"Hernandez! What is this list you are sending out?" the agent screamed.
"So I e-mailed him a copy of the list," Hernandez recalled. "Then he said to me, 'I am on the phone with [the senior vice president of development of a major studio], and she says this is the greatest source of information she has ever seen. She says she wants to be added to your distribution list."'
Once he graduated from being an assistant, he asked for a meeting with this executive, and she agreed to see him.
His e-mail list was also valuable for impressing his boss.
"My boss would say, 'We are looking for a writer who wants to do a kung fu movie.' I would send out an e-mail and find out in five minutes who was available," he said.
Last year, his e-mail list helped get him hired at ShowBizData.com, an industry Internet database company. He helped create the entertainment job board, where anyone could look for job postings. His list of e-mail addresses eventually grew to 10,000 people.
"It was tremendous," said John Wells, senior vice president of development of ShowBizData.com. "Marc doubled our traffic from the job board alone."
In March, Hernandez took his Rolodex and networking skills to Zide/Perry.
Many of those assistants he found jobs for or connected with his e-mails are now junior executives working their way up to senior management positions.
"This business is very much about who you know and who you can get to," Hernandez said. "What I was doing was making sure I was in communication with assistants who could ultimately get me to their boss. I didn't want to be known as 'Marc the assistant.' Every week that went by, I was branding myself as something different. As a result there are a lot of people that I now know."
Because of the way the industry works, assistants are privy to information that in most professions would be off-limits for a young person in an entry-level position.
Executives, agents and managers all handle their busy calling schedules by "rolling calls." Their assistants dial the numbers and hang on the line listening to the conversation, taking notes, finding out essential information for their bosses. By rolling calls, the boss saves time, energy and, most important, uses the assistant's attention span to recall the conversation.
For the assistants, rolling calls provide an invaluable lesson in how things work and are a gold mine of information. So if you want privacy, let the caller beware: assistants almost always listen in without telling the caller they are doing so.
However, assistants have to be careful how and when they divulge information. As Hernandez says, it is a strategic effort intended to get points with the boss and show everyone in town you are at the top of your game. The learning curve is steep, and in most agencies, it is a sink-or-swim situation. An assistant must learn what information can be traded and what must remain a tightly kept secret, said Jib Polhemus, a former Creative Artists Agency assistant who now runs Wychwood Productions, the production company of director Simon West ("Lara Croft: Tomb Raider").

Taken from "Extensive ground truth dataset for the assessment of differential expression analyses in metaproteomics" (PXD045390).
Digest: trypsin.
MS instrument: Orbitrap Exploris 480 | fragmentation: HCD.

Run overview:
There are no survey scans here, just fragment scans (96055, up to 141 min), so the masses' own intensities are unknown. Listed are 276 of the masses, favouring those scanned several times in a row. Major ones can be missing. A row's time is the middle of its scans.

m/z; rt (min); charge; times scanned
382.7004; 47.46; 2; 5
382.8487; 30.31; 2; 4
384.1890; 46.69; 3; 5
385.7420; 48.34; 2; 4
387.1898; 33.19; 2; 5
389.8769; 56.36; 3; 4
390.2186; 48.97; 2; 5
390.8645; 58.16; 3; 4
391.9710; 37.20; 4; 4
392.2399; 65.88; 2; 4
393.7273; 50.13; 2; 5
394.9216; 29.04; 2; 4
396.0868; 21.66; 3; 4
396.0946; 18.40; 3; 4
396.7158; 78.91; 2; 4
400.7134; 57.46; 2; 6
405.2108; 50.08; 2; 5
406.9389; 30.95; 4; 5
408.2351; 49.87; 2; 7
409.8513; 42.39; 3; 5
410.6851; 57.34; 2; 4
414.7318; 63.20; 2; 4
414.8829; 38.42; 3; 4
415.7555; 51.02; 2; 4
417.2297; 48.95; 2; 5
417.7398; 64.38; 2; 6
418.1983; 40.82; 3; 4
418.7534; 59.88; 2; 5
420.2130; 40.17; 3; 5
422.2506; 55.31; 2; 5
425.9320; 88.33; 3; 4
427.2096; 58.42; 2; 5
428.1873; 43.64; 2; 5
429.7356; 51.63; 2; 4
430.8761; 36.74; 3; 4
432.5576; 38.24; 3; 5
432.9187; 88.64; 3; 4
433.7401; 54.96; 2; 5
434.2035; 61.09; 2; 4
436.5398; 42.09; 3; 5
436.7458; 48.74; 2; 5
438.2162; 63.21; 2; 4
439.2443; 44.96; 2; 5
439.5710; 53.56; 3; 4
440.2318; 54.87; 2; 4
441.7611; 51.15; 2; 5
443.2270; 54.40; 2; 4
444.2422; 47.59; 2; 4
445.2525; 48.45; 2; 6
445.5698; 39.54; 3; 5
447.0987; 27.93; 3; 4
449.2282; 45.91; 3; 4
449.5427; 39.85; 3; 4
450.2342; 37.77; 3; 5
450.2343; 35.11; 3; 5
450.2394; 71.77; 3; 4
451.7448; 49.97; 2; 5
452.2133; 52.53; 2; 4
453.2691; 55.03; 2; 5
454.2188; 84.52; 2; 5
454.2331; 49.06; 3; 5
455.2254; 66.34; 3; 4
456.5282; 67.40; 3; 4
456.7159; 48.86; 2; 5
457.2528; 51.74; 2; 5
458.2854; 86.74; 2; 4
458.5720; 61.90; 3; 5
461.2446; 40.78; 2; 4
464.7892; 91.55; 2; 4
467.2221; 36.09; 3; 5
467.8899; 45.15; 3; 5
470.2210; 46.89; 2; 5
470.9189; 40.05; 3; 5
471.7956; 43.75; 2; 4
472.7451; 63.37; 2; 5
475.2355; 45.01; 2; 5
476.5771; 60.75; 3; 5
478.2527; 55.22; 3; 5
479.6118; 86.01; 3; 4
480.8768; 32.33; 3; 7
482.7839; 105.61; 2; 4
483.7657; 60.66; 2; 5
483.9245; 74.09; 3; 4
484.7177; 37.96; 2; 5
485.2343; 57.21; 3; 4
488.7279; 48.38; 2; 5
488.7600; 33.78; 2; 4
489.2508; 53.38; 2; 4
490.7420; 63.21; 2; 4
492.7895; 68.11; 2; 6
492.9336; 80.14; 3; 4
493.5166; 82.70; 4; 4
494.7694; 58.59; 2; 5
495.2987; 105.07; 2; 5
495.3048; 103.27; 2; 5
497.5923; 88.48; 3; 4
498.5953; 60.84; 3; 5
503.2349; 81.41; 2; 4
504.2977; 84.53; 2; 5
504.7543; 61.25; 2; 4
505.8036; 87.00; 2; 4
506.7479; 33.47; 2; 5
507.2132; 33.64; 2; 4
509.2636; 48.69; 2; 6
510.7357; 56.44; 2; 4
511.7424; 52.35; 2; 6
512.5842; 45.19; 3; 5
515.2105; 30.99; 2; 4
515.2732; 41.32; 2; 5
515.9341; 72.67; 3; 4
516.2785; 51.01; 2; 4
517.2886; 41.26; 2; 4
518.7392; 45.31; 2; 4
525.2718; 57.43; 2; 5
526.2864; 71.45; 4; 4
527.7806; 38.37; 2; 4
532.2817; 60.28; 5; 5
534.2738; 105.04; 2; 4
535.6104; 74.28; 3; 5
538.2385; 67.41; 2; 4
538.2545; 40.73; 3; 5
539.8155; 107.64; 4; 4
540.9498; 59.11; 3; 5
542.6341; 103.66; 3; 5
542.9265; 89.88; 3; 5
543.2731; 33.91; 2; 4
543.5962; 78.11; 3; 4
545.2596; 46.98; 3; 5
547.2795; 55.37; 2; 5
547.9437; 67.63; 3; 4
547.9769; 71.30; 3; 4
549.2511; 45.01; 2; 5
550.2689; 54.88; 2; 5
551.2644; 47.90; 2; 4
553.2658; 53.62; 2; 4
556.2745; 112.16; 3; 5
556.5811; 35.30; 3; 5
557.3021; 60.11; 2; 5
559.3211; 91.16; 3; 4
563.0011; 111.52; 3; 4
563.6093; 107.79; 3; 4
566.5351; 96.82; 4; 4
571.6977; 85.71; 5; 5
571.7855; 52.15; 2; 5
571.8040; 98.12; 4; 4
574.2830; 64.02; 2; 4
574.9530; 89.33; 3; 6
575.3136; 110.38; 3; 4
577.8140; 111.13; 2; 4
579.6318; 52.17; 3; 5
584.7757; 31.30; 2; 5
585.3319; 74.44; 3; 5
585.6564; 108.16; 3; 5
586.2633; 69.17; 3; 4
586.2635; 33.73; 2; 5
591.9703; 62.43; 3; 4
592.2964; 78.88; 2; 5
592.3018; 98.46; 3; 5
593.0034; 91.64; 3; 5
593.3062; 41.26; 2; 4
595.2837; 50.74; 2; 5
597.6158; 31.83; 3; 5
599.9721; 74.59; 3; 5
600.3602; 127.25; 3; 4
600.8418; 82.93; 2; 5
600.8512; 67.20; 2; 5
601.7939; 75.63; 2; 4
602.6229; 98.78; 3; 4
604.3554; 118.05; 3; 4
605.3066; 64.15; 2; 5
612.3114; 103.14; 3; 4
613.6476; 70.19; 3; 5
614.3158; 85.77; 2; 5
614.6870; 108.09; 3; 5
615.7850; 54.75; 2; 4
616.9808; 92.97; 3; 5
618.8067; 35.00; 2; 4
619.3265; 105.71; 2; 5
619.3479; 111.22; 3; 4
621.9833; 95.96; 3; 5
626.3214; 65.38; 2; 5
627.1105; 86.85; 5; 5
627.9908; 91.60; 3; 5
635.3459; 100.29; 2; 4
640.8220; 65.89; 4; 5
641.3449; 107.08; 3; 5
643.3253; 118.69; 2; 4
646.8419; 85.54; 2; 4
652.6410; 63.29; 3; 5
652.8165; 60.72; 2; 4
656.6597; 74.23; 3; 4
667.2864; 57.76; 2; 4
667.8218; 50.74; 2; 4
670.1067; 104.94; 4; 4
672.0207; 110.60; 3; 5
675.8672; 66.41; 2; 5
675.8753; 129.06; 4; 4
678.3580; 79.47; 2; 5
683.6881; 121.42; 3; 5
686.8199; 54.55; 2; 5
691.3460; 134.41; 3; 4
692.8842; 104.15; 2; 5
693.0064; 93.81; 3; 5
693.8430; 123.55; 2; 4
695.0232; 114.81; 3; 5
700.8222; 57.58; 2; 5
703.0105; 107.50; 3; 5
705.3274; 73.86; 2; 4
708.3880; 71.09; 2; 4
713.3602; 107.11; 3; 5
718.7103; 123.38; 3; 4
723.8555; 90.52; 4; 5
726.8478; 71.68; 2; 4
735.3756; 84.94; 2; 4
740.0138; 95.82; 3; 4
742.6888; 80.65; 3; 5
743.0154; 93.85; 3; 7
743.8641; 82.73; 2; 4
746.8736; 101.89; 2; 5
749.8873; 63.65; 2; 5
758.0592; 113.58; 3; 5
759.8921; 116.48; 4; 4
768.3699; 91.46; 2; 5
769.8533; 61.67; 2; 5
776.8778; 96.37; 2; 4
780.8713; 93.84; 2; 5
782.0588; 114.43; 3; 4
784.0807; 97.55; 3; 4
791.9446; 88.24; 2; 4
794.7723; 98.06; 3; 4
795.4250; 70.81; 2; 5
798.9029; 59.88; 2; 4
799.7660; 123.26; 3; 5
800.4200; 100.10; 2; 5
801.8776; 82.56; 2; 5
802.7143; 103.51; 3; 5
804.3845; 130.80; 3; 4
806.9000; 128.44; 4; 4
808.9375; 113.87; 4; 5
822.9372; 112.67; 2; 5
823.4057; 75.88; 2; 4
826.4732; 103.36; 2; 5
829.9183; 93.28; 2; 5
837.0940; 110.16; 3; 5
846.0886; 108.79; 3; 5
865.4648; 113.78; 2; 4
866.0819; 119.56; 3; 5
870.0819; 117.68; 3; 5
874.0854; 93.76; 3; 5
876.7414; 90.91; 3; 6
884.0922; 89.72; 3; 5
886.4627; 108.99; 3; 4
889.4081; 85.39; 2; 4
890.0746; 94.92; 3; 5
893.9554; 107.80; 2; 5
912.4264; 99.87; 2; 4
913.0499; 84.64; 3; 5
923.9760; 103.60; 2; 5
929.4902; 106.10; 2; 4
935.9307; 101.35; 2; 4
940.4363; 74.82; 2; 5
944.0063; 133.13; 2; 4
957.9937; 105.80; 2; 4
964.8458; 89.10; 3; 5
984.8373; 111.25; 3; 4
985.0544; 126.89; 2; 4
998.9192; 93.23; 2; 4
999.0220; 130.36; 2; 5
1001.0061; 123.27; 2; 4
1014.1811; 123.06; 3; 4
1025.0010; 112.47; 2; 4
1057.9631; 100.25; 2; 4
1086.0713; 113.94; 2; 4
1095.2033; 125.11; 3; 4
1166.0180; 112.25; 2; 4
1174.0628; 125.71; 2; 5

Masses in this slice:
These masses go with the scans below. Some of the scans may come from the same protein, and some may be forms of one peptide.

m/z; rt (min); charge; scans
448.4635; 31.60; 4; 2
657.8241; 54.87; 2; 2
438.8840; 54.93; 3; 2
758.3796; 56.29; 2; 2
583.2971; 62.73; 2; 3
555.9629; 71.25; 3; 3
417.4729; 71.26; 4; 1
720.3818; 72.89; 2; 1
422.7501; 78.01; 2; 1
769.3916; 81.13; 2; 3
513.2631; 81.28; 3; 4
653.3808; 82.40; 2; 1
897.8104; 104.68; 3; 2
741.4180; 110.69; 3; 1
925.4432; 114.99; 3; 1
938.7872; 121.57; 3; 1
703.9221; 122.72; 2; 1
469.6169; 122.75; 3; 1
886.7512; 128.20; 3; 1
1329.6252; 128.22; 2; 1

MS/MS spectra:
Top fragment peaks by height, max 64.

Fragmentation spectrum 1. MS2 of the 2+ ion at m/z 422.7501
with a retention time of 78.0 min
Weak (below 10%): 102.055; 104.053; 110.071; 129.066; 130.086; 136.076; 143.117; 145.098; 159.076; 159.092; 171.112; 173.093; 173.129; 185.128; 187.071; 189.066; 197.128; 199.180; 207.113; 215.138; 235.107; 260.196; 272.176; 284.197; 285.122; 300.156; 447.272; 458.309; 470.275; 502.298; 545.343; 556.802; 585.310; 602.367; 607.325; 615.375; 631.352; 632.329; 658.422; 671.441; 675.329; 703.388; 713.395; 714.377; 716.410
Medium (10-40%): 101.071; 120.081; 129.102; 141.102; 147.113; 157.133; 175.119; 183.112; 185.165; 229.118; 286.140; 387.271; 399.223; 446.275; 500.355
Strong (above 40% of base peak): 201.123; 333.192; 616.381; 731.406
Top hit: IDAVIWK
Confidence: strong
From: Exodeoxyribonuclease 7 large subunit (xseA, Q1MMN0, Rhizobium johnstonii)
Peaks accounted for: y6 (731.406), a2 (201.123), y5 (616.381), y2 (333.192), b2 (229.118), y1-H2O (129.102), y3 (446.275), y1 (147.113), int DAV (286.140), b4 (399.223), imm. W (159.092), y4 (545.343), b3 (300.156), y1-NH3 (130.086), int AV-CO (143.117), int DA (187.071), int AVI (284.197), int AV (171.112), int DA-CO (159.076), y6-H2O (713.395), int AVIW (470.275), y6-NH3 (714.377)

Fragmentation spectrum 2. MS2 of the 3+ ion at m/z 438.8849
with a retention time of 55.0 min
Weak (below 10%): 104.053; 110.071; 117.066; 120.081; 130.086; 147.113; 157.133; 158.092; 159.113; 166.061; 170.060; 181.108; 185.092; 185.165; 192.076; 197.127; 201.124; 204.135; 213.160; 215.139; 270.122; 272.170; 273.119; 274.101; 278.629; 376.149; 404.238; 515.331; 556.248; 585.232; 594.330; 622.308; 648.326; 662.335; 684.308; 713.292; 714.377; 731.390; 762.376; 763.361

"There is an art of how not to answer a question when someone asks you," Polhemus said. "You have to figure out how to tell them as little information as possible without looking moronic. You learn how to do this pretty quickly after your boss screams at you a few times. It's a difficult situation, though, when a client calls and asks you a question point-blank and you have to play like you have no clue, when you know exactly what happened."
In the topsy-turvy world of high-ranking executives, assistants are often the first to know who is on the outs.
When Jeffrey Katzenberg decided to leave Disney in 1994, his assistants were the first to know. One of them immediately passed the news to her friend, another assistant at Disney. That friend called her friend--also an assistant--at CAA, and the word spread from there. The assistants' grapevine was so fast and furious that word was out even before some top executives at Disney knew and before the publicity department at Disney had a chance to announce the departure.
"My boss said, 'You assistants are the underground of Hollywood. It's fantastic how we can learn everything from you,"' said the former Disney assistant who had been friends with Katzenberg's assistant. She still works in Hollywood and asked that her name not be used. "We knew an hour and half before [then-Touchstone President] Don DeLine even knew."
Sometimes bosses rely on their assistants to get them out of a jam.
Laura Kim, a senior publicist for mPRm, a top publicity agency in town, was at the Sundance Film Festival last year when top executives from a studio urgently needed to get in touch with Sundance organizer Geoff Gilmore. Kim, a 10-year veteran of Sundance, tried all the numbers she had, but Gilmore was nowhere to be found. In desperation, she called her assistant, James Lewis, in Los Angeles.
"Two minutes later, he called me back with Geoff's private phone number," she marveled.
"Assistants are some of the most resourceful people." said Lewis, now a publicist at mPRm. "I had known Geoff's personal assistant very well, so I just ... got it. [Assistants] are the supporting network of the industry which really keeps everything together."
And, as Hernandez says, sending out valuable information can also result in good karma in an industry known for its cutthroat ways.
"There has to be a human element to this business," he said. "You can ask me for a favor ... and in the long run, when I need your information, you will come back and help me."